By age 40, Frank and Jeannie Burton were already planning ahead for the unexpected. In 1979, just a few years into their ranching career, the New Mexico couple set up Burton Enterprises Inc. to keep their business accounts separate from their personal accounts.
“None of us lives forever, so we need to think in terms of how we’ll pass on what we’ve accumulated to the next generation,” Jeannie says. “We wanted to do that in a way that was beneficial and meaningful to each of our children.”
Take the advice of the Burtons, now in their 70s — it’s never too early to plan how you’ll transfer your farm or ranch to the next generation.
Conversations and decisions on the subject can be tough, especially without expert guidance. That’s why some folks prefer to avoid the topic. In a recent study, 89 percent of Minnesota farmers surveyed had no up-to-date business transfer plan.
Need more guidance? Check out these free online resources:
Farm Transitions. Funded by the USDA Risk Management Agency, this website can help you prepare for when and how your operation will change hands. Fill out questionnaires and worksheets to create a simplified strategy toward planning your estate.
Paper copies of the 161-page “Farm Transition Toolkit” may be purchased for $10 from the Minnesota Institute for Sustainable Agriculture by calling (800) 909-6472.
AgTransitions. This free online resource was developed by the University of Minnesota to help farmers and ranchers pass their businesses to the next generation. Use the site’s online tools to nail down goals, examine transfer strategies and tax issues, and develop a written transfer plan. AgTransitions has links to more than 80 online resources along with tips, worksheets and videos.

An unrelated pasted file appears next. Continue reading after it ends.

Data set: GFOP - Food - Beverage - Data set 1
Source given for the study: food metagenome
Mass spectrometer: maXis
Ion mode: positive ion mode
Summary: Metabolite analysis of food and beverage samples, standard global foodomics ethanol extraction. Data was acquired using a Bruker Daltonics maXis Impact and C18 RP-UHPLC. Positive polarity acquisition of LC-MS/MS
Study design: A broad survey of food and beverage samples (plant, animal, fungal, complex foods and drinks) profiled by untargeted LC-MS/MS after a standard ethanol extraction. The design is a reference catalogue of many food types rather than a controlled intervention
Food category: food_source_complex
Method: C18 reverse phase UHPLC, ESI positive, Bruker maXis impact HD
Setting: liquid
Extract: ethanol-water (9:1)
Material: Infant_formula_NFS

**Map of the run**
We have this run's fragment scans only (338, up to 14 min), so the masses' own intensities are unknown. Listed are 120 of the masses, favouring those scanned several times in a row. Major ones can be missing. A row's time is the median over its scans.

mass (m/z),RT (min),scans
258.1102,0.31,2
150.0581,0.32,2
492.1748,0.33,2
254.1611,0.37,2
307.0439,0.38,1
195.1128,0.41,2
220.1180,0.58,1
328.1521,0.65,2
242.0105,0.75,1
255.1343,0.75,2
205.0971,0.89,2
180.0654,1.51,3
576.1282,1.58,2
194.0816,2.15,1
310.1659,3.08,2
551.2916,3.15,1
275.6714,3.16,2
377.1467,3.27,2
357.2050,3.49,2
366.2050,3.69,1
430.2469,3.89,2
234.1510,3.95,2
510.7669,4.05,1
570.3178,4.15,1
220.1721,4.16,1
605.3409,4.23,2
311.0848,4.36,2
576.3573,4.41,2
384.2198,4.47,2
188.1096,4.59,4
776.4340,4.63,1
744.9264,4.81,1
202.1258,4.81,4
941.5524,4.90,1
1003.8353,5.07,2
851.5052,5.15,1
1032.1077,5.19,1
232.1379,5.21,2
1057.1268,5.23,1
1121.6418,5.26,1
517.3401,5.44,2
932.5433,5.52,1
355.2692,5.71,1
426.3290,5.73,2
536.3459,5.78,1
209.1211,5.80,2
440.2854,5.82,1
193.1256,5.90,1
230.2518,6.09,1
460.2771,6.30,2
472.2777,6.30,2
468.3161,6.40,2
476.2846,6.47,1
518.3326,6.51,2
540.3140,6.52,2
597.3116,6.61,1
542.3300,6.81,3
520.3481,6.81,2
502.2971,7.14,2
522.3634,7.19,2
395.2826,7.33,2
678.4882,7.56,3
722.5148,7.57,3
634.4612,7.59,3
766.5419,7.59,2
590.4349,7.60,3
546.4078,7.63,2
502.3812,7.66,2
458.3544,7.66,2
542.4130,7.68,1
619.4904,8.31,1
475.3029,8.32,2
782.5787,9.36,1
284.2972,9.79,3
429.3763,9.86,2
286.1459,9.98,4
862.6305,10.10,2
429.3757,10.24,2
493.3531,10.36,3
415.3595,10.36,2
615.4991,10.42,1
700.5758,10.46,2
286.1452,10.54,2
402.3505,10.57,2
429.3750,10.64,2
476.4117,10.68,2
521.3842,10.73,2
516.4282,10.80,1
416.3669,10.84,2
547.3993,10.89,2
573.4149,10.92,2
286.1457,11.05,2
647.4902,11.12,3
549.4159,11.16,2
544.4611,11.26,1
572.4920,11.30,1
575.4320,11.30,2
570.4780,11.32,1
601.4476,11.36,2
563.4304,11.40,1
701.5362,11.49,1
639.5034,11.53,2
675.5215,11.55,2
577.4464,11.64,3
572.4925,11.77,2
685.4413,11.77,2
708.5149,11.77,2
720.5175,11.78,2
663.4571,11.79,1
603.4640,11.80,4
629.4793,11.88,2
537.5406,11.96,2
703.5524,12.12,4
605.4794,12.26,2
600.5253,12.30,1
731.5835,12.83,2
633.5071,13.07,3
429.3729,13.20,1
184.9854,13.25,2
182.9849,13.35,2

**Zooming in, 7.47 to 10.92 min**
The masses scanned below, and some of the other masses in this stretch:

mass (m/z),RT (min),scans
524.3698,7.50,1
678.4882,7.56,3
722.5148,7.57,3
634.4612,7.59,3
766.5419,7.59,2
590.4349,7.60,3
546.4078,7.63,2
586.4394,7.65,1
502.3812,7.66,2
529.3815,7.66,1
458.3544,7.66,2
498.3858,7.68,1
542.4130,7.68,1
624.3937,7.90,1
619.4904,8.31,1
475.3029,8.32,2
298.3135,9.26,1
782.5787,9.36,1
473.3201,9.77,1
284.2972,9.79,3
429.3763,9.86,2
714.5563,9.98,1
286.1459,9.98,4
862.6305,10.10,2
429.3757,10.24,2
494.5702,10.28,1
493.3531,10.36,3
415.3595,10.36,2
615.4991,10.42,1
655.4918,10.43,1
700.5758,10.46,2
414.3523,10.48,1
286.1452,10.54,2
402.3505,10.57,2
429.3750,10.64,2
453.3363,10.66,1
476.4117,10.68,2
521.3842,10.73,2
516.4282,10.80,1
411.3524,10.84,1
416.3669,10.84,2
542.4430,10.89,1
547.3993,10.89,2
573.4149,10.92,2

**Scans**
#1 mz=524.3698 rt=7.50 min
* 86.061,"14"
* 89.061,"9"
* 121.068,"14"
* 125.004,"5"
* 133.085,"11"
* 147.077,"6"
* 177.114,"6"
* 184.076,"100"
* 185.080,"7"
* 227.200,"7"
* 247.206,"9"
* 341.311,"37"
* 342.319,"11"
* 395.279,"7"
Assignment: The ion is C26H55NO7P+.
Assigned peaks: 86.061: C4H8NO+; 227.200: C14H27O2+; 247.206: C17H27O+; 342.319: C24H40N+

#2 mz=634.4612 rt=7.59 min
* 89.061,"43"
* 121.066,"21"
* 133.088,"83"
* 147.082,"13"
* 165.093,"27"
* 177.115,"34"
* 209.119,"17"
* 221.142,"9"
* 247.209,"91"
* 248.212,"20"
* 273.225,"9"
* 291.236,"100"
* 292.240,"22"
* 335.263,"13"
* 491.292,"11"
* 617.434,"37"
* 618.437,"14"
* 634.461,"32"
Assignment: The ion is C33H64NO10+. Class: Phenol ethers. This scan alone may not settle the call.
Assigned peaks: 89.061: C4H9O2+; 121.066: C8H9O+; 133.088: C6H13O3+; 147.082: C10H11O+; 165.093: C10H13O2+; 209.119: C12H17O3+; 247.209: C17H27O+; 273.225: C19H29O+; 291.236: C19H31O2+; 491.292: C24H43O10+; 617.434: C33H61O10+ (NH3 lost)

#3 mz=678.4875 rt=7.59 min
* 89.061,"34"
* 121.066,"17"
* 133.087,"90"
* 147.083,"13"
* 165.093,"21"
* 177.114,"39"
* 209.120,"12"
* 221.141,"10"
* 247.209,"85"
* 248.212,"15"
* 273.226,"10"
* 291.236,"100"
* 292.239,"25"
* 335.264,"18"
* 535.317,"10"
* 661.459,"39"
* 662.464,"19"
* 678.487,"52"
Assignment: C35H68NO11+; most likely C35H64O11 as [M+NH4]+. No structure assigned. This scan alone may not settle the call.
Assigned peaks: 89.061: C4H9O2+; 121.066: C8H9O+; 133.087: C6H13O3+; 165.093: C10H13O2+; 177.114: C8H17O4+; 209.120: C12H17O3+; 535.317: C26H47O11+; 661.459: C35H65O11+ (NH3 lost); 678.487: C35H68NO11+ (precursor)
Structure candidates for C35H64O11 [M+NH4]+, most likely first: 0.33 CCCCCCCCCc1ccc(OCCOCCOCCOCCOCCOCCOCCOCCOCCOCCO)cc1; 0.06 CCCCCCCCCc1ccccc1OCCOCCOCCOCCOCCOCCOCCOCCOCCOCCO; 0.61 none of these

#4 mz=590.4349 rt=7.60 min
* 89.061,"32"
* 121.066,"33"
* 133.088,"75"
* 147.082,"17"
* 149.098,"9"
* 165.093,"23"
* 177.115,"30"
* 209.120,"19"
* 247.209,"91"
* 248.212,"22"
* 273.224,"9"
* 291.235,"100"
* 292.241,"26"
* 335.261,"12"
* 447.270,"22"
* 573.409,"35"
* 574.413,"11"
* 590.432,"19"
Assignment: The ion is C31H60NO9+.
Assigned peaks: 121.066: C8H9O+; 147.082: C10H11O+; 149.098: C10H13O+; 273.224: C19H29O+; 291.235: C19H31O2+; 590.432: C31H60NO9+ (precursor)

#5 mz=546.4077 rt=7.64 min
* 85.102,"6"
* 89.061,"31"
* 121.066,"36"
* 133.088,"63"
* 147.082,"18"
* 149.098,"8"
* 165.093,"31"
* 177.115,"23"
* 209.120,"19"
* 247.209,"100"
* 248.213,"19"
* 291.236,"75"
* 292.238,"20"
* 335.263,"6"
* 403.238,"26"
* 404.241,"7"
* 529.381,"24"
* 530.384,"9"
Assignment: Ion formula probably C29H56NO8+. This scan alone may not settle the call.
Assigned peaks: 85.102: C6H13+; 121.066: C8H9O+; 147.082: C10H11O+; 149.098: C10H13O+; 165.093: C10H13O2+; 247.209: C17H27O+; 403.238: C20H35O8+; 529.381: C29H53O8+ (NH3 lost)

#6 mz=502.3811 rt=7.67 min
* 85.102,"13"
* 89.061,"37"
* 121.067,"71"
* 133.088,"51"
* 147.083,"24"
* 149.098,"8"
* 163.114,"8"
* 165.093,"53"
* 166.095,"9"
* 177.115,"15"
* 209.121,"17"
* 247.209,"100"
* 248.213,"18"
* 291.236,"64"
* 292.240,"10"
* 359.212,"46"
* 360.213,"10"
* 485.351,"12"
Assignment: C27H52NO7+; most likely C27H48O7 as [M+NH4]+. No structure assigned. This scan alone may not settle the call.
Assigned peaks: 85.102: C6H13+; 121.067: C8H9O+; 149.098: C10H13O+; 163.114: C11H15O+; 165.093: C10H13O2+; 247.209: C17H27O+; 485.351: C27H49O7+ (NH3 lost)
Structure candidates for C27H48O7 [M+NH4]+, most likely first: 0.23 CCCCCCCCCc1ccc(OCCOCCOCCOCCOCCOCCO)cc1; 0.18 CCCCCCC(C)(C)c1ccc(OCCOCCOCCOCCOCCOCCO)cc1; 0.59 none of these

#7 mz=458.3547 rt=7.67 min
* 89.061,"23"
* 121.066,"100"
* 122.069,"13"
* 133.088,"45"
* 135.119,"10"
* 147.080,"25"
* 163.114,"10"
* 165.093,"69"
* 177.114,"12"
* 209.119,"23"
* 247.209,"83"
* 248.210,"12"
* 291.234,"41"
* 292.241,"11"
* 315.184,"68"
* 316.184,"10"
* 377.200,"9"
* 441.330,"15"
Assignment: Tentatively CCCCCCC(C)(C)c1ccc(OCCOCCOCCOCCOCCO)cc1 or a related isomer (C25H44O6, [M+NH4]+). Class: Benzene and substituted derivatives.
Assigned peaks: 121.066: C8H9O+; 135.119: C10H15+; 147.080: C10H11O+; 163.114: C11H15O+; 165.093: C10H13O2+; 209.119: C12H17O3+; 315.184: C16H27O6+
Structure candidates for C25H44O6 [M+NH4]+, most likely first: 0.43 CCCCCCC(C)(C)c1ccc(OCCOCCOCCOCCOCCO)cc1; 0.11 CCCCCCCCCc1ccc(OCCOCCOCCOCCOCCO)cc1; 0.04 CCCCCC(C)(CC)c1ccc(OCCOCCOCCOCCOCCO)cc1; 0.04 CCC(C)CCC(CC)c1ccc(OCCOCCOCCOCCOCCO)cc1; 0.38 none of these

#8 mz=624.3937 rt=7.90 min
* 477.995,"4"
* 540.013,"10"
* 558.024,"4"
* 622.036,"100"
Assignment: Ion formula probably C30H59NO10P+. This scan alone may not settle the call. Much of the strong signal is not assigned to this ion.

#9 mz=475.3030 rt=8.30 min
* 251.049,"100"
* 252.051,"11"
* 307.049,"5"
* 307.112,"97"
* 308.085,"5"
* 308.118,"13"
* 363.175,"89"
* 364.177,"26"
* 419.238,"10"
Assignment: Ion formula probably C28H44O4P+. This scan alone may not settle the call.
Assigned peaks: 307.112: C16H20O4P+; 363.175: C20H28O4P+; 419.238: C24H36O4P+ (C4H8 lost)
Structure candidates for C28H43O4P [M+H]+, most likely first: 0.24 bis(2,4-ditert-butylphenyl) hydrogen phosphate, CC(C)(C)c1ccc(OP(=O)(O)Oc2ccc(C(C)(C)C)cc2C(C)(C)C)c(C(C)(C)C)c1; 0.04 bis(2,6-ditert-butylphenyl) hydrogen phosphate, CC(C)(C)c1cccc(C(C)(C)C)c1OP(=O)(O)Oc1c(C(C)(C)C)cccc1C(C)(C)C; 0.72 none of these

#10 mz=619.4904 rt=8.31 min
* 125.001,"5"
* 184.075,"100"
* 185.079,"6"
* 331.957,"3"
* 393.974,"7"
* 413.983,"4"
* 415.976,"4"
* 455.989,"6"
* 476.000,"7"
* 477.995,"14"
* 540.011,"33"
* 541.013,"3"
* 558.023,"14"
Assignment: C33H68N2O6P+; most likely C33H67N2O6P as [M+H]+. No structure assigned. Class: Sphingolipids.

Farm Journal Legacy Project. Begun in 2008, this 10-year project aims to help farm families experience multigenerational success. Through the website, you’ll get access to workshops, planning tools, case studies and more.
Estate planning videos. A 12-part video series on estate planning, narrated by Dr. Wayne Hayenga, is available on YouTube. The videos discuss estate planning laws, family considerations, the components of a will, living trusts and durable general power of attorney.
Not surprisingly, the common dilemma is expected to grow. The USDA forecast that between 2015 and 2019, American farmland owners — about a third of whom are at least age 65 — will transfer 93 million acres.
Where do you start when deciding how to pass on your operation? Here’s what to consider first:
“The most important thing is that you start,” says Dr. Tiffany Lashmet, an agricultural law specialist with the Texas A&M AgriLife Extension Service in Amarillo. “But it can be so overwhelming that many people don’t know how to get the ball rolling.”
What you do is sit down and talk.
“You need to decide what your goals are going forward,” Lashmet says. “Do you want to keep your farm or ranch intact? Or split it evenly? Or split it equitably? What do your heirs want? You’ve got to figure out everybody’s goals.”
Bring experts on board.
“It’s a good idea to involve an estate planning team,” Lashmet says. “I’d look for an attorney who specializes in estates. Also involve an accountant, which will probably be your bookkeeper who’s familiar with your finances.”
Make a list.
“Create an inventory of everything you own, not just land,” Lashmet says. “That’s important because, first, you’ll know what you have. Second, the list will help determine if you’ll need to deal with any potential estate tax issues while developing your plan.”
Consider “what if” scenarios.
Tragedies can and do happen.
“We’ve found that in 75 percent of our cases, a parent outlives a child,” says Dr. Wayne Hayenga, professor emeritus and Extension specialist with Texas AgriLife Extension. “What if you plan to pass your business to your son, but then he dies? So you need a contingency plan. Things don’t always go as initially planned.”